A cable length or cable's length is a nautical unit of measure equal to one tenth of a nautical mile or 100 fathoms, or sometimes 120 fathoms. The unit is named after the length of a ship's anchor cable in the age of sail. The definition varies:
Other articles related to "cable length, length, cables, cable":
... SCSI-1 variations included a high voltage differential (HVD) implementation whose maximum cable length was many times that of the single-ended version ... SCSI equipment for example allows a maximum total cable length of 25 meters using HVD, while single-ended SCSI allows a maximum cable length of 1.5 to 6 meters ... LVD versions of SCSI allow less than 25 m cable length not because of the lower voltage, but because these SCSI standards allow much higher speeds than the older HVD SCSI ...
... An OTDR may be used for estimating the fiber's length and overall attenuation, including splice and mated-connector losses ... OTDRs are commonly used to characterize the loss and length of fibers as they go from initial manufacture, through to cabling, warehousing while wound on a drum ... For example, using a long pulse length, it may possible to measure attenuation over a distance of more than 100 km, however in this case an optical event may appear to be over 1 km long ...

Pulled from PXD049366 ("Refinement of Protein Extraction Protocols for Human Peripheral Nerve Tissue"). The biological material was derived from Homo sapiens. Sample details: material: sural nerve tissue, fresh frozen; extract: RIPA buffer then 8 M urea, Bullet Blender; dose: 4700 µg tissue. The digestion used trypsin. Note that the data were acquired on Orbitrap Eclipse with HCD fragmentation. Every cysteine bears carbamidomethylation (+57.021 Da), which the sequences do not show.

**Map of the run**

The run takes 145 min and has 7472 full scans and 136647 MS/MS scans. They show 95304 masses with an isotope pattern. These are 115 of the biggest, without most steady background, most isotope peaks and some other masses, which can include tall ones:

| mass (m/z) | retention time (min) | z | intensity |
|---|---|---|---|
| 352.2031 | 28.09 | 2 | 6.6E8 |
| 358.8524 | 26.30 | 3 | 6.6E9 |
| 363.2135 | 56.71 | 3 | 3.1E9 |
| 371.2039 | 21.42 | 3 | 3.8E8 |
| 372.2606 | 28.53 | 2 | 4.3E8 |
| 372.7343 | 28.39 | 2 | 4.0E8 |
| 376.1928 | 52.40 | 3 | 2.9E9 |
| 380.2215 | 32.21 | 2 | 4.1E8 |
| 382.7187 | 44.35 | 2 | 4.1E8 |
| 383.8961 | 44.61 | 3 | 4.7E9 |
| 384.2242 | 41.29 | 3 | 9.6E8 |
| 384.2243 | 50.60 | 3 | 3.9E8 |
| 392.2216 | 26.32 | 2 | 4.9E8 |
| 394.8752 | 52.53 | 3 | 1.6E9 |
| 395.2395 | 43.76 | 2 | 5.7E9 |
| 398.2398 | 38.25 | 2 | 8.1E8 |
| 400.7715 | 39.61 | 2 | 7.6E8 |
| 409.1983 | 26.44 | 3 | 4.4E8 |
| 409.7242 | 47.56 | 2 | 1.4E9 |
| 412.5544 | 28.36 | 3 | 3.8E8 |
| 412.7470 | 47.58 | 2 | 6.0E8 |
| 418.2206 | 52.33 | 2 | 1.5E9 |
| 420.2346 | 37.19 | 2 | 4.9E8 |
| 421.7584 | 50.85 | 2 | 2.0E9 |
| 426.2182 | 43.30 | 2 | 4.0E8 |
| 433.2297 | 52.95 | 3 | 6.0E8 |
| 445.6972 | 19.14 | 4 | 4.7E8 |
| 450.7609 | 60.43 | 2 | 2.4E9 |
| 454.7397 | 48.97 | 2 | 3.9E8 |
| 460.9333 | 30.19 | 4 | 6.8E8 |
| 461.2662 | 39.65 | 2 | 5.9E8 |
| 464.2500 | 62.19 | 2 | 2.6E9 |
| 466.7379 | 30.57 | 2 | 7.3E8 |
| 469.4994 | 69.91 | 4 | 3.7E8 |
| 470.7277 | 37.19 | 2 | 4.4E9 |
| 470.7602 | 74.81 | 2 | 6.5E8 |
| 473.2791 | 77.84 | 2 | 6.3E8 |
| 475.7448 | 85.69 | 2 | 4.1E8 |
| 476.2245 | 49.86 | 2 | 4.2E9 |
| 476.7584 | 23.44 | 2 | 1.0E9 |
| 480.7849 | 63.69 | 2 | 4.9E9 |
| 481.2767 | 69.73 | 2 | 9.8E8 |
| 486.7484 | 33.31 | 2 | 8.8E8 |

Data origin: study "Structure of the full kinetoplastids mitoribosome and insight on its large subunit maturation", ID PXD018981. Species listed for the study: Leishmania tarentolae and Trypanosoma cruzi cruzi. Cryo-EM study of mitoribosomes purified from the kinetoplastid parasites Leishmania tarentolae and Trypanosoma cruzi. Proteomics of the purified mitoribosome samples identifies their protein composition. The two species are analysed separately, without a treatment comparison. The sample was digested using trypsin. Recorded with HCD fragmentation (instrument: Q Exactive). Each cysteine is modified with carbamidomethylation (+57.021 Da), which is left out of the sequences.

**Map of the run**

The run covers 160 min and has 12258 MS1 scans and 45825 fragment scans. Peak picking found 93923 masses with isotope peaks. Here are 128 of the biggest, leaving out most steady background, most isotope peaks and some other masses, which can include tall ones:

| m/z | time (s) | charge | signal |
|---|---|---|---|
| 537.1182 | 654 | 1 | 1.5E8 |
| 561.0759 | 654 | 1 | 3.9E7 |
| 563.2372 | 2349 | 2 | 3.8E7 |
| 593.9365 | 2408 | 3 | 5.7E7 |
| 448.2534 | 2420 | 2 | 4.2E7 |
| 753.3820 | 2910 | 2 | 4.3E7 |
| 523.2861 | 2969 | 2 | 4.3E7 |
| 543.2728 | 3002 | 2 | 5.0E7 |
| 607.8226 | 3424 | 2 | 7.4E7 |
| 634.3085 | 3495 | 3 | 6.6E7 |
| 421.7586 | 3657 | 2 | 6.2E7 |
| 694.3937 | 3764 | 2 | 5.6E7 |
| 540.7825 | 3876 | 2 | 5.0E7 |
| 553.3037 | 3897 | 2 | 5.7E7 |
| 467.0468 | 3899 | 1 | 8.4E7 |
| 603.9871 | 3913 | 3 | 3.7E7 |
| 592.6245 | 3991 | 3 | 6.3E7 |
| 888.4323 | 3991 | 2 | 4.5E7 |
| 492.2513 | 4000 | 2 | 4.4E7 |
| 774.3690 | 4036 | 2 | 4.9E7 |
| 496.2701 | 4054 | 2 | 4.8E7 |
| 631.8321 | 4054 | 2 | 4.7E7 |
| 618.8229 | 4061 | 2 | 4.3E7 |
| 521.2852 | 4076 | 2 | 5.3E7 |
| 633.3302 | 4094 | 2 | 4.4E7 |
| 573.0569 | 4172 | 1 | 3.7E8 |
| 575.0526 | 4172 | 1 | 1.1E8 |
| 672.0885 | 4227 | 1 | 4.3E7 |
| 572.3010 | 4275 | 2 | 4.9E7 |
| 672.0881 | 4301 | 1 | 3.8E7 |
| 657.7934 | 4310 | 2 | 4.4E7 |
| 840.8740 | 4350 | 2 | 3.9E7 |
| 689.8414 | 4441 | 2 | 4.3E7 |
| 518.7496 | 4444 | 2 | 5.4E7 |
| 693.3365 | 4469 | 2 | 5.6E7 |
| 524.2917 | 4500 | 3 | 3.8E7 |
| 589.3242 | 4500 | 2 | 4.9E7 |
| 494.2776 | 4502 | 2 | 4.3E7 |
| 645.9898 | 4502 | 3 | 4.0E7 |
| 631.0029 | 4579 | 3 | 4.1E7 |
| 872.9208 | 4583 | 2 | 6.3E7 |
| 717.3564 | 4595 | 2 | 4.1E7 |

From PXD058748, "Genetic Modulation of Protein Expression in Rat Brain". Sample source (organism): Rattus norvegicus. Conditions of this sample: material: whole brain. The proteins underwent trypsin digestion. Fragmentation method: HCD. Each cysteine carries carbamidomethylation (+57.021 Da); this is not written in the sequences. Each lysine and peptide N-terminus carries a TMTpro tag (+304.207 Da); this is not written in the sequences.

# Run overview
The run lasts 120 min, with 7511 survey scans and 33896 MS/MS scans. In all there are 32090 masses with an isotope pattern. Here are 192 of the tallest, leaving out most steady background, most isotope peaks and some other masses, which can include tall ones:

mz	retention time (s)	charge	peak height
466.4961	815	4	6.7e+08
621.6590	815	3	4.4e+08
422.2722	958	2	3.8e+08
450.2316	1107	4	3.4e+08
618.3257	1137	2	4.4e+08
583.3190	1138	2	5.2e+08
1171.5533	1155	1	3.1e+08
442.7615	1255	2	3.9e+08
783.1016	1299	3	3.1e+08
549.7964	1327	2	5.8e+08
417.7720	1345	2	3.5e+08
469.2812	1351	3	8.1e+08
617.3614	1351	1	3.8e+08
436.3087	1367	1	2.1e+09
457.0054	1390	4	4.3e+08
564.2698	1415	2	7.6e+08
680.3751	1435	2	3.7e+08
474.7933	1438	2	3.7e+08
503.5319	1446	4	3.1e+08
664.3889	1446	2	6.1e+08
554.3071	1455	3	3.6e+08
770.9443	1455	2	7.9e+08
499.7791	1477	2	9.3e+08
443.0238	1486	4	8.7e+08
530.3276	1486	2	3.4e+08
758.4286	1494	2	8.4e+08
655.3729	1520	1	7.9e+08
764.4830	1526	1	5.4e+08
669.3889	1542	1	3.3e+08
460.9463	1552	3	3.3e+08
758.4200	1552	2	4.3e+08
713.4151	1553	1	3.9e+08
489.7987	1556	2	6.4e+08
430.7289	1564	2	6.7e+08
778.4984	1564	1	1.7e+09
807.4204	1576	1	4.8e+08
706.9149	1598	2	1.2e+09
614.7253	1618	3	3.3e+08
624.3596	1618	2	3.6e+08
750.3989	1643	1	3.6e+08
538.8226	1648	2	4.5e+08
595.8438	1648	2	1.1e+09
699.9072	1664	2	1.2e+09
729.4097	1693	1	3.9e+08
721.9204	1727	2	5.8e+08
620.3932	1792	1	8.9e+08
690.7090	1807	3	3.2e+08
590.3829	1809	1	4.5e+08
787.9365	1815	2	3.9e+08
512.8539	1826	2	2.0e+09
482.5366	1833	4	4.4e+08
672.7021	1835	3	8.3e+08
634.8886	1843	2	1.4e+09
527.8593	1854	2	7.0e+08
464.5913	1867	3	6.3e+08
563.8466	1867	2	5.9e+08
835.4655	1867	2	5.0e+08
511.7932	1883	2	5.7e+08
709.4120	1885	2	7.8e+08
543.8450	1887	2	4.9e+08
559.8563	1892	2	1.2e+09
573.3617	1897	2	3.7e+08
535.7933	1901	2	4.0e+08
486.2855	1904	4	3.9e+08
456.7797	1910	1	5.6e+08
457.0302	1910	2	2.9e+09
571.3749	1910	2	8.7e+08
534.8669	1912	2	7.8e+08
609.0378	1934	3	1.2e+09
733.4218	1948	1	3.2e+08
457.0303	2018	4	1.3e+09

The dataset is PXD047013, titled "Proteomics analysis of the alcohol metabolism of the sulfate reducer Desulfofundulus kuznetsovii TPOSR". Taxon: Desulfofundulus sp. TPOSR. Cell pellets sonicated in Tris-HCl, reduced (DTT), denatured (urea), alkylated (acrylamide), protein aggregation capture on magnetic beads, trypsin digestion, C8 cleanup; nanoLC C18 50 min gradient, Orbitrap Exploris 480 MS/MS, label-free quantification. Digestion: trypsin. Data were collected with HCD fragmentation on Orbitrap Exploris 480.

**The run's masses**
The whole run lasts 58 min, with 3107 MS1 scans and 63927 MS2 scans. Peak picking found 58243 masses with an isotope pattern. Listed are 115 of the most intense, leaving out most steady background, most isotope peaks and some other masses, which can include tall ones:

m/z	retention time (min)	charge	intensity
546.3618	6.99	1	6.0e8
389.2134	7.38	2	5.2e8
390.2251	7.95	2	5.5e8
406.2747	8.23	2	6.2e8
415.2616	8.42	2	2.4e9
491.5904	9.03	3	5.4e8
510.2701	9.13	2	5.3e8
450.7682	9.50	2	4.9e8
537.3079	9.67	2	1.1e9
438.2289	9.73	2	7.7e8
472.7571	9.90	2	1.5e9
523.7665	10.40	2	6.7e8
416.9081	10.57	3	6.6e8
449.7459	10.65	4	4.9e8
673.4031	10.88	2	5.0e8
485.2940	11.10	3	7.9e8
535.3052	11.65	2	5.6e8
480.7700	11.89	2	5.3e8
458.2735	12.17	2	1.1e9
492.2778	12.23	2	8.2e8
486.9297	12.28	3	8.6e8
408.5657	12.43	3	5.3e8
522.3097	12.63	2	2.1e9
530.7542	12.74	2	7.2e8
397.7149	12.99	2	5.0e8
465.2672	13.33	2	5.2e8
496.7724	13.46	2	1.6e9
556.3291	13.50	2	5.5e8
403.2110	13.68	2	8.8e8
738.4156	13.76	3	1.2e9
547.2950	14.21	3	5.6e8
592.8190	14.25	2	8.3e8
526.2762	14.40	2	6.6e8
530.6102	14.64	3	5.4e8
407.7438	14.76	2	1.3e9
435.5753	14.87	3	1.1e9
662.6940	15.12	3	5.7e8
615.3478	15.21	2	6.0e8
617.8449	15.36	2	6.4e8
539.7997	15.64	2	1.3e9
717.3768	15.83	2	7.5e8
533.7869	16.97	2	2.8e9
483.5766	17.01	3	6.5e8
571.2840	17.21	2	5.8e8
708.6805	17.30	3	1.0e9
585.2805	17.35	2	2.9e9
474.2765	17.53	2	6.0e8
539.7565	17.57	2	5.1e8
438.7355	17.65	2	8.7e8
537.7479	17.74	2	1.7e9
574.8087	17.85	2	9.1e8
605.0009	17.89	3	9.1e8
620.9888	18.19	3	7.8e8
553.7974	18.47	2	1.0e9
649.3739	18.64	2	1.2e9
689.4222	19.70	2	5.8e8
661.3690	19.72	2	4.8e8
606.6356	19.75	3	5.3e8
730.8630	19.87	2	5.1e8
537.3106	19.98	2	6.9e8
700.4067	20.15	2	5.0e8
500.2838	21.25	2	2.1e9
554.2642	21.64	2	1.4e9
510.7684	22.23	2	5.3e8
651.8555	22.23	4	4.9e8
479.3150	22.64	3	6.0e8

... ControlNet cables consist of RG-6 coaxial cable with BNC connectors, though optical fiber is sometimes used for long distances ... ControlNet can operate with a single RG-6 coaxial cable bus, or a dual RG-6 coaxial cable bus for cable redundancy ... Maximum cable length without repeaters is 1000m and maximum number of nodes on the bus is 99 ...
Famous quotes containing the words length and/or cable:
“Men sometimes speak as if the study of the classics would at length make way for more modern and practical studies; but the adventurous student will always study classics, in whatever language they may be written and however ancient they may be. For what are the classics but the noblest recorded thoughts of man?... We might as well omit to study Nature because she is old.”
—Henry David Thoreau (18171862)
“To be where little cable cars climb halfway to the stars.”
—Douglass Cross (b. 1920)